Editorial: The Mental Health of Distance Learners
Although distance learners reduce their risks of contracting the coronavirus, they may face many challenges within regards to their mental health.
By Aiden Wacksman
Many distance learners face unique challenges during this time. Stress, anxiety, and fear are some of the feelings these students experience. A decrease in motivation and an increase of distractions may also inhibit distance learners from reaching their academic potential.
Oak Hall Upper School (US) Counselor Darcy Paré explained that while some students may experience certain difficulties, it is not an overwhelming majority. “There are numerous factors that play into an individual’s mental health and their perceived experiences of distance learning,” she said. While other students may struggle, some are doing particularly well given the current circumstances.
“It should be acknowledged that stress is a normal part of life,” Paré explained. While overwhelming amounts of stress are unhealthy for students, a little bit of stress is not a bad thing and may sometimes push students to their academic heights. For those trying to overcome mental health related obstacles, Paré recommended the best thing to do is to reach out for help. She also emphasized the importance of socialization, particularly for distance learners. “Isolation, boredom, and decreased socialization can easily impact our mental health,” Paré stated.
Parents can assist their children by listening and “reflecting-back” what they said, according to Paré. She cautioned parents when trying to give advice to their children, as it could result in a feeling of invalidation. “I would specifically ask if that individual wants advice before it is provided,” she suggested. In other words, the best thing a parent can do is to create a safe environment for their child to express their feelings.
It is important for students to evaluate their circumstances in a positive manner. The first step toward acceptance is to understand that things won’t always go in the right direction, and the “road may get bumpy,” as the old saying goes. It is harder to find positive things and easier to find the negative things that are happening in our lives. It is important to understand, however, that these “negatives” are only temporary. “The practice of being grateful and reframing negativity is a skill that can take time to develop,” Paré said. Students should try to think of positive moments of their day, rather than dwelling on negative ones.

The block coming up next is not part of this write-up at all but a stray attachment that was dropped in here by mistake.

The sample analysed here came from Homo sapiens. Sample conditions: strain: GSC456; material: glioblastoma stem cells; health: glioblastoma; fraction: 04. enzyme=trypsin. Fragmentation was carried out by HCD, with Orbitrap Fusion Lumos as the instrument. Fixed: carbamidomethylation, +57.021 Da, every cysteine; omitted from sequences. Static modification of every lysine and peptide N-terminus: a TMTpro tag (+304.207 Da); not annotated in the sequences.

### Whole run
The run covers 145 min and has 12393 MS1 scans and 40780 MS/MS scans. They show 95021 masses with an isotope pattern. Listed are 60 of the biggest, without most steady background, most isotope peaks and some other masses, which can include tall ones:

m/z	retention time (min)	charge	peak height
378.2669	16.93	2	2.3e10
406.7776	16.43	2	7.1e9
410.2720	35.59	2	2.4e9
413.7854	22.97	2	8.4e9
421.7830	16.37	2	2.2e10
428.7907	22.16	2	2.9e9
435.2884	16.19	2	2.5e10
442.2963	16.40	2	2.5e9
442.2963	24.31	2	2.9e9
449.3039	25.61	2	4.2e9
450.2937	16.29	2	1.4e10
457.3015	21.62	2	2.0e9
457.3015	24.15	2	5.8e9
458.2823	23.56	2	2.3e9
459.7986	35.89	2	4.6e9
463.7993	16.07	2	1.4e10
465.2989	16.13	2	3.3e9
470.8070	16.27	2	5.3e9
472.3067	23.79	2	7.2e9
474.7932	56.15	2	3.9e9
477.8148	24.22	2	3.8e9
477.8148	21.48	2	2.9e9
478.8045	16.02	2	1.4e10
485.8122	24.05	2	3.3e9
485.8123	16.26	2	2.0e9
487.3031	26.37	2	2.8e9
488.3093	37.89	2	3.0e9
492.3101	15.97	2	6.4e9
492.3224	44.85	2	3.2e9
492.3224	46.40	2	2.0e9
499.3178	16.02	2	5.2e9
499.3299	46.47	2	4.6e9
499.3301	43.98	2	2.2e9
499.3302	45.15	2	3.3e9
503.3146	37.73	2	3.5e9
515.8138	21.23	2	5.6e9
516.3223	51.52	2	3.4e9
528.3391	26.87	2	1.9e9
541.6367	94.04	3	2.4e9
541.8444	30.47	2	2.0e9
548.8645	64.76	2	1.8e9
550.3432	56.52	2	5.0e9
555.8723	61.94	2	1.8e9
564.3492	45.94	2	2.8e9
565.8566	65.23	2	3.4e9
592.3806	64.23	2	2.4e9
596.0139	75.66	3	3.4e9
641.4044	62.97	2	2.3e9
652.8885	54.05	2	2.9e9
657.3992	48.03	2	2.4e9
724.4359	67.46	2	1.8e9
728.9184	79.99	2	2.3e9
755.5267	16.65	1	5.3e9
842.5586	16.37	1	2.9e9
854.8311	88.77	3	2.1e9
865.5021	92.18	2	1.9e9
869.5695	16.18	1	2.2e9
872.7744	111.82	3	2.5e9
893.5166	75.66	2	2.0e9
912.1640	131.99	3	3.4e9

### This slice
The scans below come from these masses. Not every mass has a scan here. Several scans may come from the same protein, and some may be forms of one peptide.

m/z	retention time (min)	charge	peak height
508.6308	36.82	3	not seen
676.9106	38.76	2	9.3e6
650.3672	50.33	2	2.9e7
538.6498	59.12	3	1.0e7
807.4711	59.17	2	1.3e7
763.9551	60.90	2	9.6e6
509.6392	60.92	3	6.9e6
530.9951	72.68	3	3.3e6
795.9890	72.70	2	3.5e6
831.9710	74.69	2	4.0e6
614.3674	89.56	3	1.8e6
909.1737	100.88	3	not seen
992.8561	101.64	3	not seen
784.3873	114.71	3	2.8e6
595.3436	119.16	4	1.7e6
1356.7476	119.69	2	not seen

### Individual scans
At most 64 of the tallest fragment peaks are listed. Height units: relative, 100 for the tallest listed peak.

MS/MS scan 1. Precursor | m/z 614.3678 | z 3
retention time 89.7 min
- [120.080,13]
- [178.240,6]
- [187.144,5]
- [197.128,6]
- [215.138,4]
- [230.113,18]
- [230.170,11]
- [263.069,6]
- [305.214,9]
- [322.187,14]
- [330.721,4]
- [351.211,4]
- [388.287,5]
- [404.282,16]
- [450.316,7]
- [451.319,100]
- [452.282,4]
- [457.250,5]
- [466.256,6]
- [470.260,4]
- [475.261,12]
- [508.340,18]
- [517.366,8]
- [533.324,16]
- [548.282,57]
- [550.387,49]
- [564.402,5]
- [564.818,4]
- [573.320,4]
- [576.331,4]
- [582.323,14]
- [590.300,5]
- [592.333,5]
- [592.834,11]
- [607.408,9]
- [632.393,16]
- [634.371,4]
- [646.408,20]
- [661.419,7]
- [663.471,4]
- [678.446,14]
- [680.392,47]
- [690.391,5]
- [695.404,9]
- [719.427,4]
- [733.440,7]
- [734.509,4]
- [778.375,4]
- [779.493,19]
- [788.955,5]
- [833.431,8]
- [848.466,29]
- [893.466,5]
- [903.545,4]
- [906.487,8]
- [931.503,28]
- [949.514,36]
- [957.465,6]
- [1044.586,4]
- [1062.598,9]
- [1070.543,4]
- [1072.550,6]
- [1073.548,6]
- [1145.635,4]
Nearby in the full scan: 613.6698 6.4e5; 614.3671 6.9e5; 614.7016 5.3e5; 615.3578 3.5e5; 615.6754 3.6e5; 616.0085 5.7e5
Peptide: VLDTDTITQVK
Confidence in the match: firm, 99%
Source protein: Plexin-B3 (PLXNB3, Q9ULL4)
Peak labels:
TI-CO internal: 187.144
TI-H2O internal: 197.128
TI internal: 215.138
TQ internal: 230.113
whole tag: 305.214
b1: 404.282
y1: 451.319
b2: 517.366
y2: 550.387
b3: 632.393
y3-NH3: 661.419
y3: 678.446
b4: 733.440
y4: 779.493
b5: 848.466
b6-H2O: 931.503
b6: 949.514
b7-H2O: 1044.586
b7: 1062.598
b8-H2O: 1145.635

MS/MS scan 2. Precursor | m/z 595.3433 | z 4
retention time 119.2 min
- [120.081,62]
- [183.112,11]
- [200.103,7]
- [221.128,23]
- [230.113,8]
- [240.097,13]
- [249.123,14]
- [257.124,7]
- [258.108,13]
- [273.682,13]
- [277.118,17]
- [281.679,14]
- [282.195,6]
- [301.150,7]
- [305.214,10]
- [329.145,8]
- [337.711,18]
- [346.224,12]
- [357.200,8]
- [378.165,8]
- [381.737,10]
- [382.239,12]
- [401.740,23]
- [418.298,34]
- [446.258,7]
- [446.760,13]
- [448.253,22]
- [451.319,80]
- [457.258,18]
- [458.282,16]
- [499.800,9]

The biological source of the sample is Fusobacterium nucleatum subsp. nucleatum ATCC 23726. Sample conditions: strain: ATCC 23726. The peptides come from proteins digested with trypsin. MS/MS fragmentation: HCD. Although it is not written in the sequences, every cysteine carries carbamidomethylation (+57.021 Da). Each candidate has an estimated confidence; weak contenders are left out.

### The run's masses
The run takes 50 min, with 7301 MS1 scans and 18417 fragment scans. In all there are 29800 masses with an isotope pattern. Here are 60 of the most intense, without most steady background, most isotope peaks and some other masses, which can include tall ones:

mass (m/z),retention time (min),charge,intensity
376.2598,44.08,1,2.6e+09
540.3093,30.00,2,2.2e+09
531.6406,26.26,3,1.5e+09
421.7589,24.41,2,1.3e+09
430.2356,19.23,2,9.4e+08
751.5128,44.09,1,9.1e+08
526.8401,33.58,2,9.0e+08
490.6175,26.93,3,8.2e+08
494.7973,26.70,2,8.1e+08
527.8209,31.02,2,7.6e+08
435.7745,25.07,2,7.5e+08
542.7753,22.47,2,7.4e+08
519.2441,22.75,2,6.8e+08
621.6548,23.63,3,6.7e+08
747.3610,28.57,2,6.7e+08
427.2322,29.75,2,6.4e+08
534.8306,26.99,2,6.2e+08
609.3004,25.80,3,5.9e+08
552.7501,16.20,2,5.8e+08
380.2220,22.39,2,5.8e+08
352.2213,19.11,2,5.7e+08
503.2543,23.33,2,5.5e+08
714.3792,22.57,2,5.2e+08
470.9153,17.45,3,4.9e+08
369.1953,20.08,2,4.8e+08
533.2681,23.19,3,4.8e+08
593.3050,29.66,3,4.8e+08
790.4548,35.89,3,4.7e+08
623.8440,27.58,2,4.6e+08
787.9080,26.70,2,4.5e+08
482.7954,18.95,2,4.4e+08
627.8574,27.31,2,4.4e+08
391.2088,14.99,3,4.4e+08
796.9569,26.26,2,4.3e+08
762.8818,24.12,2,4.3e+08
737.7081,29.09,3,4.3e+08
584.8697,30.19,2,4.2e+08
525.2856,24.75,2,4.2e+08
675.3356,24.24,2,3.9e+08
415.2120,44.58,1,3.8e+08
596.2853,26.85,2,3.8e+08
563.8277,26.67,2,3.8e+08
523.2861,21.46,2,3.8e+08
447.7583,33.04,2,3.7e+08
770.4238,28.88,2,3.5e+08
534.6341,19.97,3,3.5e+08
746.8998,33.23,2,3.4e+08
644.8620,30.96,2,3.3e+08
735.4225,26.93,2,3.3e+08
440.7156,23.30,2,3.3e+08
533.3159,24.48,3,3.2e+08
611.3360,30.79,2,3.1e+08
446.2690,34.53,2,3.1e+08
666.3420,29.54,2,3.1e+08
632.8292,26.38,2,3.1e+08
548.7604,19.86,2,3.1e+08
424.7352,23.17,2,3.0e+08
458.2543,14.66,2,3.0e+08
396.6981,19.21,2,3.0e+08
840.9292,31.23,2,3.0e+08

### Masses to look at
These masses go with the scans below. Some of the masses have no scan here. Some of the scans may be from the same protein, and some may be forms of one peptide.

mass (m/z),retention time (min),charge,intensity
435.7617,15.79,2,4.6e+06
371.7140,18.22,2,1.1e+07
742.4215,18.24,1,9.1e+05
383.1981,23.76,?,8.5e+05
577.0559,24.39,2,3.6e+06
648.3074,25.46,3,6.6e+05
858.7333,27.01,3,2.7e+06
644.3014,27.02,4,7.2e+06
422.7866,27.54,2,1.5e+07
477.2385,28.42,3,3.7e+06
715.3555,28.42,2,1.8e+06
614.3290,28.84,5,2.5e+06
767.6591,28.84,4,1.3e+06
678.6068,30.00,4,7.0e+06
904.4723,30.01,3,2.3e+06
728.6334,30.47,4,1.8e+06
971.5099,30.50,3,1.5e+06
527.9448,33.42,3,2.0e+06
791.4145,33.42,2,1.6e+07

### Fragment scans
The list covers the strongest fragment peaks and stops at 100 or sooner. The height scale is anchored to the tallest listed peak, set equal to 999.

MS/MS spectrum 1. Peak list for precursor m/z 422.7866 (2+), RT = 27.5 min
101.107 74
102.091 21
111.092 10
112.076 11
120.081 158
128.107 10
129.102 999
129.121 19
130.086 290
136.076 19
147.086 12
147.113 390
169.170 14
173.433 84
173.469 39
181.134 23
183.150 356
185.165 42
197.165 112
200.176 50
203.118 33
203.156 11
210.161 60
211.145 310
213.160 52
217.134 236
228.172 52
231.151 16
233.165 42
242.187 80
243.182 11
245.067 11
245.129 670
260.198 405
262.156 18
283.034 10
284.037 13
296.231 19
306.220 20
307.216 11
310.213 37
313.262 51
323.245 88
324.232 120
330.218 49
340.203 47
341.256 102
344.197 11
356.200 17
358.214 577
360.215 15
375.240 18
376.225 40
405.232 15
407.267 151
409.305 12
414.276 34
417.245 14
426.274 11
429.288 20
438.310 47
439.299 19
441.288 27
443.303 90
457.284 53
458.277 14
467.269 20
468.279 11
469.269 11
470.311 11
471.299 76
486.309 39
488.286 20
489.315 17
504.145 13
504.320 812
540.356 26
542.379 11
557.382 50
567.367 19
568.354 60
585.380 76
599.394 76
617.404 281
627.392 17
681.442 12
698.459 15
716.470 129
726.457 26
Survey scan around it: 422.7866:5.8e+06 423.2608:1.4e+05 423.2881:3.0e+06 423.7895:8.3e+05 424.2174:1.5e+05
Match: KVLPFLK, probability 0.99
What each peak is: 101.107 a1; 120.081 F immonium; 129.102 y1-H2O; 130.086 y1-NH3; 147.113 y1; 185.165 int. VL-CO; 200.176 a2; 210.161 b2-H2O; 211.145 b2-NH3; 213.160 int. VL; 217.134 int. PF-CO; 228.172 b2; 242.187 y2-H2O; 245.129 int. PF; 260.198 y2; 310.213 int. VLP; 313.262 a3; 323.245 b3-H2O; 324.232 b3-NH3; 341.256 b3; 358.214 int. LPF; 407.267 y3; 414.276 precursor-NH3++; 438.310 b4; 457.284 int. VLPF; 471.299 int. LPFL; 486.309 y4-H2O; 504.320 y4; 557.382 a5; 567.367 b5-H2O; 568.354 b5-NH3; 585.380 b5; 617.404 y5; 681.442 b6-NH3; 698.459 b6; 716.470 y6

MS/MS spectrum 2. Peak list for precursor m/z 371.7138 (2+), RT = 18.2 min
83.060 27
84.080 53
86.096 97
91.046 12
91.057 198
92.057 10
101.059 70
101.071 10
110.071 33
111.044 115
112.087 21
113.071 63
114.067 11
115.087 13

While the recommended limit for daily screen time according to the American Heart Association is two hours a day, online students can accumulate five or more hours of screen time. This can lead to eye-strain, headaches, and exhaustion.
According to Gainesville psychologist Kathryn Large, increased screen time can also lead to increased risks of anxiety and depression. Students between the ages of 14 and 17, however, are the ones most affected by increased daily screen time. “Being a part of things in our community, like churches, clubs, [etc.] does a lot of really important things for our mental health,” she explained. Now that the coronavirus has stopped activities like these in their tracks, some students have lost the ability to express themselves.
Paré found that some students feel better after venting. Hence, she tries to provide an environment that allows students to share their thoughts. “One of the beauties of counseling is that it is personalized and specific for the person I am talking to,” she explained.
Large came up with a list of activities/ideas for students to maintain their mental health:
- Go outside and exercise! Run, walk, swim, ride a bike or scooter, rollerblade. Walk a trail or play at a park. Shoot baskets or kick a soccer ball in your backyard. Walk or play fetch with your dog. It doesn’t have to feel like a workout to be good for you.
- Zoom, FaceTime or talk on the phone with friends after school (make sure to watch your screen time though…)
- Watch your screen time! Make sure you’re not spending all the time you’re not at school on your phone, watching tv or playing a video game. A little bit of screen time every day is okay (30 minutes or less) but because you’re already on the computer so long for school, you need to give your brain and your eyes a break! Ways to do that include eating meals “screen-free”, taking breaks to work
- Drink plenty of water and try to get at least eight hours of sleep each night.
Although I am still dealing with my fair share of anxiety and stress, I feel good about how I have been able to handle it. By no means is it easy, but I realize that some obstacles/frustrations are unavoidable and out of my control. The current situation I am in is simply something I must accept, and I would much rather row my boat with the current rather than against it. The more I try to focus on the positive moments of my day, the more I feel relieved of stress and anxiety.
Having support from my family has also been very helpful. My parents are open to discussing my problems with me and being able to vent my pent-up frustrations provides a sense of relief. Distance learning is not a walk in the park, but I enjoy facing challenges every once in a while, as I believe the challenges mold me into a more prepared person. At the end of the day, as long as I gave it my all, that’s all that matters.